“Hats off to Dieter and his team,” said International Jury President Darren Aronofsky last night at the Berlinale’s closing award’s ceremony.
Indeed, neither he nor Dieter Kosslick had on any form of headwear – and this was one of the few real surprises in a line up of otherwise fairly predictable announcements. Another was use of the term ex aequo, which isn’t a film that nobody saw. Nor does it have anything to do with polar bears and melting ice caps. That would be ex aqua. Ex aequo just means that the Jury moved the goalposts around a bit by handing out two “ex aequo” extra bears (an additional Best Director and extra Silver for Outstanding Artistic Contribution). Essentially however, Exberliner had the majority of winners pegged somewhere in our awards selection, with direct hits for Golden Bear (Taxi), Best Actress (Rampling in 45 Years) and Outstanding Artistic Contribution (camera in Pod elextricheskimi oblakami/Under Electric Clouds).
The question that seemed much on people’s minds (again) was how political the selection was. Kosslick tried to explain:
“I have to say that I was pretty happy … I do think it’s important that we had these films that people call political because they reflect what’s going on out there. So we weren’t just on the red carpet. We were out there in the world – just on a red carpet. For as long as we stay on the red carpet and know where we are the festival has something to do with the world and is political. That’s how I see it. More or less.”
Hmmm. So is that more or is it less? Probably a little more. Which is good if the films match the aspirations. And some did. Take Taxi, which won the Golden Bear. Very political. You only had to watch Kosslick bounding up the red-carpeted stairs to give the Bear to director Panahi’s niece to realize that. Not that Taxi isn’t a great work of art. It is, but precisely because it successfully turns dissidence into art without sacrificing integrity. Stunning debut film Ixcanul (Alfred Bauer) addresses the lives of ethnic minorities (Maya). Another of our favourites, Aferim! (Best Director) did the same with Wallachia’s early 19th century gypsies. Also straddling the politico-social divide, El Club (Grand Jury Prize) and El Botón de Nácar (Best Script), have overtly political sur-texts – albeit backed-up by radical artistry that sometimes stretched our imagination beyond breaking point. Rewarding Pod electricheskimi oblakami for its camera work could (just) be considered political: the film works with epically confounding images to suggest the devastation of Russia’s cultural landscapes 100 years after the Revolution (with the support of the Russian Federation’s Ministry of Culture, but that’s a whole different story). From here on in, though, the prizes went to emotionally charged work in which family dramas opened a window onto issues of non-communication (Best Actor/Actress prizes for the superlative 45 Years, Best Director for occasionally inconsistent Body). And then, there’s Victoria, which appears to have won a prize (camera, Outstanding Artistic Contribution) for the cinematographically bedazzling re-creation of a moral no-man’s land in Berlin-Mitte. Thank you, host city.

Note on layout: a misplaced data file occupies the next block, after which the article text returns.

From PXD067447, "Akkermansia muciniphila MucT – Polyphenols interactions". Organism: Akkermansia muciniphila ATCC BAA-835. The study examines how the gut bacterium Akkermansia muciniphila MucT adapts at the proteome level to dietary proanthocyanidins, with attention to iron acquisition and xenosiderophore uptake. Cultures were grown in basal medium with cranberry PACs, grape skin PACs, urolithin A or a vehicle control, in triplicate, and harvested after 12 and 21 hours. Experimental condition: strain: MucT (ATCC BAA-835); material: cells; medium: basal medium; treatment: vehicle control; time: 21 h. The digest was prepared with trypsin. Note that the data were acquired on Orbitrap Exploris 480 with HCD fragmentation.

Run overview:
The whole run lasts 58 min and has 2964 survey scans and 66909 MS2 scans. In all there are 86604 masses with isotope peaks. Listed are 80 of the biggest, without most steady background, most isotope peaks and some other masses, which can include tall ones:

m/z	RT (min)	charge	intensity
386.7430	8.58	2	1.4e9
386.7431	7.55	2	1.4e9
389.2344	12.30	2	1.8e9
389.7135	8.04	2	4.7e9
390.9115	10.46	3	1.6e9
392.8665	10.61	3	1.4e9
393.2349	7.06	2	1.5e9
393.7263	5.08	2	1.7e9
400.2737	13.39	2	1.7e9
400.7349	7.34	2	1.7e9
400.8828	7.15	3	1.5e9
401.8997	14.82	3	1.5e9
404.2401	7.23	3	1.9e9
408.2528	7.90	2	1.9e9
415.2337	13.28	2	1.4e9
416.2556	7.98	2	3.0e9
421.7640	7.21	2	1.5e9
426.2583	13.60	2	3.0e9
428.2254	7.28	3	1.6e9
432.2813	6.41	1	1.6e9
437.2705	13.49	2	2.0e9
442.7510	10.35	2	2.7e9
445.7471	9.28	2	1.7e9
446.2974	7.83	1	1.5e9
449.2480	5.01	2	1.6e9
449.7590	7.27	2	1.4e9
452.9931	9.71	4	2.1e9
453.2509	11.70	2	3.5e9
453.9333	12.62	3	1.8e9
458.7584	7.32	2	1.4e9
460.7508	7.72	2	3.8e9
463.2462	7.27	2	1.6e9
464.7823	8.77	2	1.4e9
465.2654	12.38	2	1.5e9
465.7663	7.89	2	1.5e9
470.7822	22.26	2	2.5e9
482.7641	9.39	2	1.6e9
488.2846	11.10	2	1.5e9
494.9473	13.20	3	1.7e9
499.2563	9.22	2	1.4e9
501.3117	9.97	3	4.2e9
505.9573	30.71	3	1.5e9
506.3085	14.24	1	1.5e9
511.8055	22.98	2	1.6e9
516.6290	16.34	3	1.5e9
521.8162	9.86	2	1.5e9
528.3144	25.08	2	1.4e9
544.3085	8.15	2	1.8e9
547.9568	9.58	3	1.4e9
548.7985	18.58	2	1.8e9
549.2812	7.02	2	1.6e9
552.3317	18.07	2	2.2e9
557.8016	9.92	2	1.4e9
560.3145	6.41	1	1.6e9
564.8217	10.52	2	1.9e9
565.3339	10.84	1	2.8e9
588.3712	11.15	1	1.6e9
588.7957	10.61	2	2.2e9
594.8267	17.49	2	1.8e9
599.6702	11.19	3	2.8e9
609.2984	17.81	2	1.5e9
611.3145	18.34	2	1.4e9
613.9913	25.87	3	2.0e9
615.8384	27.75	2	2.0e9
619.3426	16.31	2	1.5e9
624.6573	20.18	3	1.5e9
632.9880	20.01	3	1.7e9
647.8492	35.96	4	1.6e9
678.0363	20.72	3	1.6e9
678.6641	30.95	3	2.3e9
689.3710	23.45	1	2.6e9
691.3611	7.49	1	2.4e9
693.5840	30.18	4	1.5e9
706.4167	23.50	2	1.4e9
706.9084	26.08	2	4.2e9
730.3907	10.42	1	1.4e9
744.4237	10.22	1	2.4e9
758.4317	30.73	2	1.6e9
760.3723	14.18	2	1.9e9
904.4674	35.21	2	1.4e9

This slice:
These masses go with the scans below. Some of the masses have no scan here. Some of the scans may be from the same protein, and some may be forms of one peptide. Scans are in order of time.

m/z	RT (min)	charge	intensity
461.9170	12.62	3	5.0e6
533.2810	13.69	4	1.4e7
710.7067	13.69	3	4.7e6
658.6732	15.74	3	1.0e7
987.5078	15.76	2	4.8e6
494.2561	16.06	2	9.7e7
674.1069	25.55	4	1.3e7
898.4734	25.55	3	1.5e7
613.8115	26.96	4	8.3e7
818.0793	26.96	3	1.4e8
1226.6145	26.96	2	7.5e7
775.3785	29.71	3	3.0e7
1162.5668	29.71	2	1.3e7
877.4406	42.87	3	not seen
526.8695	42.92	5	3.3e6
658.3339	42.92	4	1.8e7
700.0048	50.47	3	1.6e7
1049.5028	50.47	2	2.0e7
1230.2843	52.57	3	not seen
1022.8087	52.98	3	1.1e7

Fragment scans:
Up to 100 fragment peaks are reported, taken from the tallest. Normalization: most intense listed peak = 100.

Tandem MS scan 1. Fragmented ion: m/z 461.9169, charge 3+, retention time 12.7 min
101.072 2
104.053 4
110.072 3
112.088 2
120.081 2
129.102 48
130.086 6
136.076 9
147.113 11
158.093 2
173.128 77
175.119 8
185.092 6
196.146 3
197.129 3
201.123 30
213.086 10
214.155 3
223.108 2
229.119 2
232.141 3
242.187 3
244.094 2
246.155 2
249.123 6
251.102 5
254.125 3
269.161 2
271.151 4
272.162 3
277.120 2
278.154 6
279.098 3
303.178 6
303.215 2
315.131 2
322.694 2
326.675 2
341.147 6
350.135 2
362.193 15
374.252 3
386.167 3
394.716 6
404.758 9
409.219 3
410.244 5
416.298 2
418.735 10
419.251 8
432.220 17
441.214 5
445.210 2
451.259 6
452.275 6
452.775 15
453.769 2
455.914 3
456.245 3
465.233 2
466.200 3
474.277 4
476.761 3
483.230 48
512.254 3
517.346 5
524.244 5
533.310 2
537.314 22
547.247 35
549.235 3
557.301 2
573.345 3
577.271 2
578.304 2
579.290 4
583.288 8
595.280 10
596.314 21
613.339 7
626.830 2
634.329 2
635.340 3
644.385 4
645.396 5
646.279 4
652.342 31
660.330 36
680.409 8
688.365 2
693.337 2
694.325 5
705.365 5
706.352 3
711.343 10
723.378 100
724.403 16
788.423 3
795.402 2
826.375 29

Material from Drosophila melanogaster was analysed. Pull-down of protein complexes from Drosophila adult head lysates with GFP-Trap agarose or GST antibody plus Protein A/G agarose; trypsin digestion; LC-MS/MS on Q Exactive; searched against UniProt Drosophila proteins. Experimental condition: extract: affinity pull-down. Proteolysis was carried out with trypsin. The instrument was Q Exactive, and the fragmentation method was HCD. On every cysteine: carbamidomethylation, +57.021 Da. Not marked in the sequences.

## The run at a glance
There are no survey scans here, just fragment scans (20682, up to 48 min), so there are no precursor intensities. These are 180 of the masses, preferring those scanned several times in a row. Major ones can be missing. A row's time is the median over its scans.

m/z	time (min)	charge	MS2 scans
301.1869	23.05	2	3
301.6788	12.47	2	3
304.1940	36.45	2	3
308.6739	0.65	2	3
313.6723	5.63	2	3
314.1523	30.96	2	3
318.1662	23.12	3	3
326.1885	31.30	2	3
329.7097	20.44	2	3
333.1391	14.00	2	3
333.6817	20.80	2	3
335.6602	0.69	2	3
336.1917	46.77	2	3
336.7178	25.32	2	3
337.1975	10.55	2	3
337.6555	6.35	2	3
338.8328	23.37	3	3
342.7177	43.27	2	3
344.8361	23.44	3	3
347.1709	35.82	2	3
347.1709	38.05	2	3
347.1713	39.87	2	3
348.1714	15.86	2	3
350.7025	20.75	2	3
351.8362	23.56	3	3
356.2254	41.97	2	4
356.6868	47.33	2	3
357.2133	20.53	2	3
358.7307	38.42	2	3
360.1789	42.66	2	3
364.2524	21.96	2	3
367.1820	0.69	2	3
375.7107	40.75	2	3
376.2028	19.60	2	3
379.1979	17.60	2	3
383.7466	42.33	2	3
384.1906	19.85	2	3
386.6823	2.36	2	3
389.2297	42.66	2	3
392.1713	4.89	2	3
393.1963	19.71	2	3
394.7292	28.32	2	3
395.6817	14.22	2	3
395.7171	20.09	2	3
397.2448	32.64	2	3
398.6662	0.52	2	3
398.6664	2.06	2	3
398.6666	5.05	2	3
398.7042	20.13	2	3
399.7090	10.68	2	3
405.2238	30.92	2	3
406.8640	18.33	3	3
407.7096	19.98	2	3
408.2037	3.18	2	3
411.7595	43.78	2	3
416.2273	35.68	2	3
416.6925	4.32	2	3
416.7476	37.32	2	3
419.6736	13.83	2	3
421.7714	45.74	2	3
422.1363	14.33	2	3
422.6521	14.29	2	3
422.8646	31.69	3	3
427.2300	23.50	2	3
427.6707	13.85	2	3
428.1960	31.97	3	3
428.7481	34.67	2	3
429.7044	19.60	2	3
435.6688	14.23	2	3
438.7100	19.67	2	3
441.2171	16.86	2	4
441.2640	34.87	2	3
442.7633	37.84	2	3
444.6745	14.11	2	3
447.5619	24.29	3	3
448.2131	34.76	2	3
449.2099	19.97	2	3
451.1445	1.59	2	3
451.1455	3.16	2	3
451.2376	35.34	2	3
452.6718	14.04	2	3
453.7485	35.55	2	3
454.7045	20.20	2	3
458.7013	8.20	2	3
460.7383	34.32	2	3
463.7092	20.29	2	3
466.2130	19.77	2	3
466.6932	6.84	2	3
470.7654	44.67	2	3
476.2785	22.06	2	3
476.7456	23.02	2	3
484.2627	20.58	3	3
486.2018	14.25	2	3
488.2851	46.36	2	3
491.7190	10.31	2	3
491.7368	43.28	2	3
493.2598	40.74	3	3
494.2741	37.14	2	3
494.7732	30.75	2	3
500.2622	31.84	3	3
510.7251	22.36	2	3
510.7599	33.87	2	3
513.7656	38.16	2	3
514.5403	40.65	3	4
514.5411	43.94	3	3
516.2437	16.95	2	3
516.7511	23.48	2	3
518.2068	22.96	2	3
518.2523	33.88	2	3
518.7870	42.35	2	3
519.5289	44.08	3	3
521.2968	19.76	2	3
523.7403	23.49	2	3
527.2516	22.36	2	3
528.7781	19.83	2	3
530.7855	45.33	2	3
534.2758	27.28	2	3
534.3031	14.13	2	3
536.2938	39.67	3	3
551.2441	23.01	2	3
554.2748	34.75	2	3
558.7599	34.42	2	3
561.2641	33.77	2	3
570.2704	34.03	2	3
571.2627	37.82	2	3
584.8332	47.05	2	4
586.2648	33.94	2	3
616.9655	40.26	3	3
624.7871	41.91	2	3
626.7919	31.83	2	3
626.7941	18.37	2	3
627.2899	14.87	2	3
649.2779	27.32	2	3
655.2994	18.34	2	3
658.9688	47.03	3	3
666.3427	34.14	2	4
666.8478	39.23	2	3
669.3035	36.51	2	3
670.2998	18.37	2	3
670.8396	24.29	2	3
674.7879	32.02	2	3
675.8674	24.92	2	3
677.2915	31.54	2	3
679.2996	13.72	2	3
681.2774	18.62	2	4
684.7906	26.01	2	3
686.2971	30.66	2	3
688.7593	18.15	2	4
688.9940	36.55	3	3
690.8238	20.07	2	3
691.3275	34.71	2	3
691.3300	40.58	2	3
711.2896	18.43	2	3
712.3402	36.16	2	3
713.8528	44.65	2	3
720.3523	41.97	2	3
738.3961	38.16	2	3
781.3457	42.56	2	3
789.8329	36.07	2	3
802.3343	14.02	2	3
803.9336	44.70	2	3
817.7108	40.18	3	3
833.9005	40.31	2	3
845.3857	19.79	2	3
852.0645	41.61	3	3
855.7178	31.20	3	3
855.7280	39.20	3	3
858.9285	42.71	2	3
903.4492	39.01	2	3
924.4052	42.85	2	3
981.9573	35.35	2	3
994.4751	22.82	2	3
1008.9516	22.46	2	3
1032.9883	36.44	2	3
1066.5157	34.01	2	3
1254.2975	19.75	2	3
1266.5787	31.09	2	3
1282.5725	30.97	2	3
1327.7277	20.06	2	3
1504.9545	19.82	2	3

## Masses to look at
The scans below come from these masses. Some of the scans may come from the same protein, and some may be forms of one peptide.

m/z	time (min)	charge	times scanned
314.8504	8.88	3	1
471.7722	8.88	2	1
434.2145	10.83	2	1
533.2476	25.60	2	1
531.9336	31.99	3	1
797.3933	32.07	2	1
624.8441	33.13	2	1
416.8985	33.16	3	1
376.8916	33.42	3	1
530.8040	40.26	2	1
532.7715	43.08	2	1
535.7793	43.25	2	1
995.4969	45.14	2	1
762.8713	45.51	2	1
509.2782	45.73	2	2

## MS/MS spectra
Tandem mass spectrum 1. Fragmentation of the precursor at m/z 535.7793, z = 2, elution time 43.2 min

So yes, it’s political. And not a whisper for the two big-name films: Terrence Malick’s Knight of Cups, Peter Greenaway’s Eisenstein in Guanajuato. Once again, Berlin has proved it’s no big-name pushover.
Au contraire: about those ex aequo extra bears. Ex aequo et bono translates to “according to the right and good” or what is “just and fair” and refers, according to a well-known internet site, to “the power of the arbitrators to dispense with consideration of the law and consider solely what they consider to be fair and equitable in the case at hand”. In other words, officialese for the Jury’s validation of Kosslick’s selection by presenting two extra bears. Which is where we all meet on the same page again: the Berlinale page of goodness and correctness. So hats off to Dieter for selecting (some) films that got this equation right.